On this occasion, the post office delivered

Carolyn J. Hardnett

December 23, 1991|By Carolyn J. Hardnett

BAH, HUMBUG! on the U.S. Postal Service.

That's what I used to think, especially at Christmas as I addressed cards and prepared gift parcels for mailing. There's always a story about how the post office mangles, misdelivers or loses Christmas mail.

But it took a recent experience to make me realize that the Postal Service may be getting a bad rap. Last week on one of the busiest postal days of the year -- 3.2 million pieces of mail moved in the Baltimore metropolitan area, more than three times the normal volume -- I dropped 35 cards in a mailbox in Govans.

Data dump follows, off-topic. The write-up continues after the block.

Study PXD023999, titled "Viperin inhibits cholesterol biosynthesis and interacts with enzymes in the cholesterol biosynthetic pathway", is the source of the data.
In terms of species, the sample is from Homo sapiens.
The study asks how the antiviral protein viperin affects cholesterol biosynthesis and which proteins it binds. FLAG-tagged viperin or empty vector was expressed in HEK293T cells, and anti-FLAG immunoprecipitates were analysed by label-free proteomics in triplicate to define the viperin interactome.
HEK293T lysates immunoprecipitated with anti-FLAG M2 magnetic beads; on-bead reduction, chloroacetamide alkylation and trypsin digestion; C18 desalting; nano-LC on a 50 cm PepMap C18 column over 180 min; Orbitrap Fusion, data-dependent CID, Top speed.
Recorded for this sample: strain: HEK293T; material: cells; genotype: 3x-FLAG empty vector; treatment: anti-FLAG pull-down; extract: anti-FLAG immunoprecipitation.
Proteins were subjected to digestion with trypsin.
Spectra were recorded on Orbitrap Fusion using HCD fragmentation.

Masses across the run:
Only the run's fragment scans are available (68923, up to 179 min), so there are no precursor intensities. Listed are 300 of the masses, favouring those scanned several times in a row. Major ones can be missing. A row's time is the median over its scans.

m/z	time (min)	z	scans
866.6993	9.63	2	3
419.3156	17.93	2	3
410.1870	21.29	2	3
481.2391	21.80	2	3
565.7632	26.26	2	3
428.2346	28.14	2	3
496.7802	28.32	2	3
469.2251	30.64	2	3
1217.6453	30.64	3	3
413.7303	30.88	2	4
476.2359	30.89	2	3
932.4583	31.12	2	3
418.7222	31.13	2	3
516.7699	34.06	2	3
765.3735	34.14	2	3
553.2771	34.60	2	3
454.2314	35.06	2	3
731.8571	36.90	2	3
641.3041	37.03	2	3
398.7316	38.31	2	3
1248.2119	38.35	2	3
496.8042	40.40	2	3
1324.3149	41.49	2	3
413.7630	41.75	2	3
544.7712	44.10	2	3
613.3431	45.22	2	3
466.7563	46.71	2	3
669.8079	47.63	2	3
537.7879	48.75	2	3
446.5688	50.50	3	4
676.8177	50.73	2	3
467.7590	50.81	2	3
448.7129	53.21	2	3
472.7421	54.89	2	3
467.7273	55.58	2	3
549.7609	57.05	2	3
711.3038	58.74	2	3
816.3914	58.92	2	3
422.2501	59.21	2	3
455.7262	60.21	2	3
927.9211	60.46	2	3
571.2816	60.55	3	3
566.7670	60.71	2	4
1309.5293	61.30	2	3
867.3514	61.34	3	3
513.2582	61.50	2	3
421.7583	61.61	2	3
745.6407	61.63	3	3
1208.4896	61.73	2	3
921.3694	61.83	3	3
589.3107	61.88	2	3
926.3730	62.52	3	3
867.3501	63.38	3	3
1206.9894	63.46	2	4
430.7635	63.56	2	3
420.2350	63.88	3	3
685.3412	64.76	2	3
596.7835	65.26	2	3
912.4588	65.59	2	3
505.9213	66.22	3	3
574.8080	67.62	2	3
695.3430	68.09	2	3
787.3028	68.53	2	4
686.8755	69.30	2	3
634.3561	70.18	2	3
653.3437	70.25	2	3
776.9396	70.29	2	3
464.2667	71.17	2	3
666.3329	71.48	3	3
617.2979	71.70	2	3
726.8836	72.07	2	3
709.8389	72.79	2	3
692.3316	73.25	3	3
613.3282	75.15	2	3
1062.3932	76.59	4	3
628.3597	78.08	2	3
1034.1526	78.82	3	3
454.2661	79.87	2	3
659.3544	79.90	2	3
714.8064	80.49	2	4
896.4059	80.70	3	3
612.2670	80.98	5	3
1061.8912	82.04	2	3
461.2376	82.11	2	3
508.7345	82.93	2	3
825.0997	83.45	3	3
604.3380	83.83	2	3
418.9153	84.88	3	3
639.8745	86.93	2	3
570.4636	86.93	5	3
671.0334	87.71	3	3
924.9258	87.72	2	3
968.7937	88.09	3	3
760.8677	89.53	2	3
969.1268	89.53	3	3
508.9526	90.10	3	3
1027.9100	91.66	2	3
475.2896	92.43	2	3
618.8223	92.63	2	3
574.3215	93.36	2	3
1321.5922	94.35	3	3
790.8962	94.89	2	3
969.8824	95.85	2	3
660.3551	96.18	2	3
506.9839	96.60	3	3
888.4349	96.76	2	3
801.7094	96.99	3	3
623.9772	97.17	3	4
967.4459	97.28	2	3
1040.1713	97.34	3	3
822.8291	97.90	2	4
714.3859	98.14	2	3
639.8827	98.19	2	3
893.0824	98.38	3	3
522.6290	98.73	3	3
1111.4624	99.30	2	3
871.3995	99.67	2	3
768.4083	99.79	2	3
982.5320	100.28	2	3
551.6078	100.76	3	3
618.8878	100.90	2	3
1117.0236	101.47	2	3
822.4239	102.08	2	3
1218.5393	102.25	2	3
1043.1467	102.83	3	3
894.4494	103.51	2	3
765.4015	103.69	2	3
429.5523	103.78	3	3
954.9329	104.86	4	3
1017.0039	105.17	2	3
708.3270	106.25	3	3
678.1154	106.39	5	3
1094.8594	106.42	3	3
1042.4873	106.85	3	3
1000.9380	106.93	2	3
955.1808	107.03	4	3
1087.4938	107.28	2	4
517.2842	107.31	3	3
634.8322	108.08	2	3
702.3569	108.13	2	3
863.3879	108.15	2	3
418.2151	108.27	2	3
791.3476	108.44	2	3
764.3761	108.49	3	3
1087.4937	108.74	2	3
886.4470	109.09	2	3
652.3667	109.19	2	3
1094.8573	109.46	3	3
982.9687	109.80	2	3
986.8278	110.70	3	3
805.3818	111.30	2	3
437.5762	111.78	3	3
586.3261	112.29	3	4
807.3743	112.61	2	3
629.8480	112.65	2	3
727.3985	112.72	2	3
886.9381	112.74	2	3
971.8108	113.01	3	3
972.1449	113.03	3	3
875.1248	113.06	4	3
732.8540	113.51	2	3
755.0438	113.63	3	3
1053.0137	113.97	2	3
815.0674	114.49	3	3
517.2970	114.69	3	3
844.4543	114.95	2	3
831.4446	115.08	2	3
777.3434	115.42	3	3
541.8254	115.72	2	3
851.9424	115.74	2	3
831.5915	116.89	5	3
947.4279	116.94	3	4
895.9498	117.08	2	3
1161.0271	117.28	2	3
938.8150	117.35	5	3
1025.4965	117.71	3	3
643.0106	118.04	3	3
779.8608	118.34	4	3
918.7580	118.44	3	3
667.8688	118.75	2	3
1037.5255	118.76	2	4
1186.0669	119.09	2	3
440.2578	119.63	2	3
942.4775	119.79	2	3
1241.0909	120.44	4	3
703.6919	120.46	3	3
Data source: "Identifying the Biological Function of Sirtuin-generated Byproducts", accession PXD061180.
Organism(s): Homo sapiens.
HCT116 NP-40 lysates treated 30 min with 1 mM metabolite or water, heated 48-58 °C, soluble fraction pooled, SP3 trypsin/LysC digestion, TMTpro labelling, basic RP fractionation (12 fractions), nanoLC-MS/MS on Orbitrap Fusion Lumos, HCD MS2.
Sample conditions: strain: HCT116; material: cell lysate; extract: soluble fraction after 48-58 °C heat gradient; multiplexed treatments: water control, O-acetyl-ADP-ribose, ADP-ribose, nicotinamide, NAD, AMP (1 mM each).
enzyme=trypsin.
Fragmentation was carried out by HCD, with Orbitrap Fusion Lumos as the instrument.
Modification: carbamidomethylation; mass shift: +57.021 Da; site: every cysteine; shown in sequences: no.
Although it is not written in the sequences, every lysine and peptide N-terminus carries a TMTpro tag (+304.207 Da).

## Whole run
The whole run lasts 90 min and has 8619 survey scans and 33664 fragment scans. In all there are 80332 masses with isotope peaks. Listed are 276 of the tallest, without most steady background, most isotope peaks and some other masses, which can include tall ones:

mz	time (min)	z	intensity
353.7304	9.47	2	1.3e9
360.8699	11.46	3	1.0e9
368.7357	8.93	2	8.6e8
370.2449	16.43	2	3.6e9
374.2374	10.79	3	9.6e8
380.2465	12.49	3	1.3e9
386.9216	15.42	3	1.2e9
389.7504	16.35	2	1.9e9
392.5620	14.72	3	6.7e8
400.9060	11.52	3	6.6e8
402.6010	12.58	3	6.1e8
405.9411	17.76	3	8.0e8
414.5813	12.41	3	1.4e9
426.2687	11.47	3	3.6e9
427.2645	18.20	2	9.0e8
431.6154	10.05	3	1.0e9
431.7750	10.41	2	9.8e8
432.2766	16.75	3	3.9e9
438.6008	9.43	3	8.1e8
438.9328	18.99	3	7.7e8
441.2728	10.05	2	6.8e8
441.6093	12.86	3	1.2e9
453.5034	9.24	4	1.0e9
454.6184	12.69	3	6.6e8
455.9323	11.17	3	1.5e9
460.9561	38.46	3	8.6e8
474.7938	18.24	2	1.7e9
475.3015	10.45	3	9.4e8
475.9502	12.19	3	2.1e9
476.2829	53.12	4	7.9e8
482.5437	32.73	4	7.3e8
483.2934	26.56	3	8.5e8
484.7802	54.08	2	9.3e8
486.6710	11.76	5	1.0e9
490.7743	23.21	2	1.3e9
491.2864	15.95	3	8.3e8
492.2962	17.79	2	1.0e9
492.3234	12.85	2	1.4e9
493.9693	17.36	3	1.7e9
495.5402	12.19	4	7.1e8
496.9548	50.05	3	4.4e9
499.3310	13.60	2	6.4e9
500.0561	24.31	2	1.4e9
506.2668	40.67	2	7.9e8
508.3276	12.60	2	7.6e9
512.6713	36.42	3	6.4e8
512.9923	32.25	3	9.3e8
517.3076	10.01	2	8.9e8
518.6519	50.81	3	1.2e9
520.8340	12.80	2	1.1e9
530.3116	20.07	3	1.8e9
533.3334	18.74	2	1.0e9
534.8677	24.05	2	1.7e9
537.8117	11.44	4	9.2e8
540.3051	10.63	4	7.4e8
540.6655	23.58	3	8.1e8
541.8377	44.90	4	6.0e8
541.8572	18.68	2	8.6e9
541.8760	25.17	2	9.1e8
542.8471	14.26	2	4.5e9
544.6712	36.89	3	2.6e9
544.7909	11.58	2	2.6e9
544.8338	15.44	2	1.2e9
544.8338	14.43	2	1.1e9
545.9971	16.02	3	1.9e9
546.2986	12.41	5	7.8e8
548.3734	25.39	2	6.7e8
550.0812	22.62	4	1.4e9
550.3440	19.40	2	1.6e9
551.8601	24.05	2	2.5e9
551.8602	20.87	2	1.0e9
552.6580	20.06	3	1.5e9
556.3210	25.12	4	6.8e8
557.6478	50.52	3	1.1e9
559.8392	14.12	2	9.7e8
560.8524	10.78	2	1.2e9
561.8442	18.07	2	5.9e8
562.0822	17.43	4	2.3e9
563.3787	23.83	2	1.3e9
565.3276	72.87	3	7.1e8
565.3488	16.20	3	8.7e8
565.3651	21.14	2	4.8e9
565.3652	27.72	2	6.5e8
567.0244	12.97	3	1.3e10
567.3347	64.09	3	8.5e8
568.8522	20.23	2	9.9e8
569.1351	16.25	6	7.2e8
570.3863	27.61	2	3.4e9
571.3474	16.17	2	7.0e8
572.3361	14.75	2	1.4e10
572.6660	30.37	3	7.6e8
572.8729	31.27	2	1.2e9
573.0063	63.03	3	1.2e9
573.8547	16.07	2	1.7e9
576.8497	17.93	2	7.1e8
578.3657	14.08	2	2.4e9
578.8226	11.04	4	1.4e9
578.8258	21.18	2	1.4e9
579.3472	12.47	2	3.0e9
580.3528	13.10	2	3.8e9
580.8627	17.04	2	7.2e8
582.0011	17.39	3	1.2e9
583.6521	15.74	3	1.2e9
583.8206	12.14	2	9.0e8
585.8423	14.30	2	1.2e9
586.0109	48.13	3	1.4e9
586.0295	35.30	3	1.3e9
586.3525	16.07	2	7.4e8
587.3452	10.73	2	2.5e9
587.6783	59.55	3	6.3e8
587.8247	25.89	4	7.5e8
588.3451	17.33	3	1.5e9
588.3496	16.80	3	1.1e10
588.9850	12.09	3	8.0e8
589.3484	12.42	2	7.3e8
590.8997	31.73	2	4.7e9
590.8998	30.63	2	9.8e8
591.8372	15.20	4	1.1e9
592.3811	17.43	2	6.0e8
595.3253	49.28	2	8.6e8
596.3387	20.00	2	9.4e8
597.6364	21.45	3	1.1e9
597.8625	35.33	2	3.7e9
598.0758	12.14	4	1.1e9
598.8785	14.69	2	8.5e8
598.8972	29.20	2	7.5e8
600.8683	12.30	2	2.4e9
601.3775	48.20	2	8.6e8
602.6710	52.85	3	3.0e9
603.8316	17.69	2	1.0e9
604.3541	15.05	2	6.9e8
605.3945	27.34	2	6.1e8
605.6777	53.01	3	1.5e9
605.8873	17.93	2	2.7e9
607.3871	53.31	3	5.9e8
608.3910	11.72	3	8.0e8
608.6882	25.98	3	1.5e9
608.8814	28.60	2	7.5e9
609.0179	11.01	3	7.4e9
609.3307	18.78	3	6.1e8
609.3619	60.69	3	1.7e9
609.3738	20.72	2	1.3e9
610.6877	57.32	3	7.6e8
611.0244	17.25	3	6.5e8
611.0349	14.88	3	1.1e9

It wasn't until I arrived at my office that I realized I'd posted 25 cards intended for my colleagues at work. Each was addressed with a single name -- Phyllis, Dee, Mary and so on -- and, of course, none was stamped.

But I felt lucky that day. I called the Govans post office and explained what I had done. The man who took the call said, "Hold on," and transferred me to a second man. I expected a bureaucratic runaround, but he asked me to describe the stray cards and asked which box I'd dropped them in.

A short time later he called back. He'd found the cards. I could pick them up anytime. When I went to the post office a few hours later, the unaddressed cards were waiting for me in a neat little pile.

These are trying times, and we need to be nicer to each other. bTC Thanks to the post office for acting in the spirit of the season.

Carolyn J. Hardnett is library director at The Baltimore Sun.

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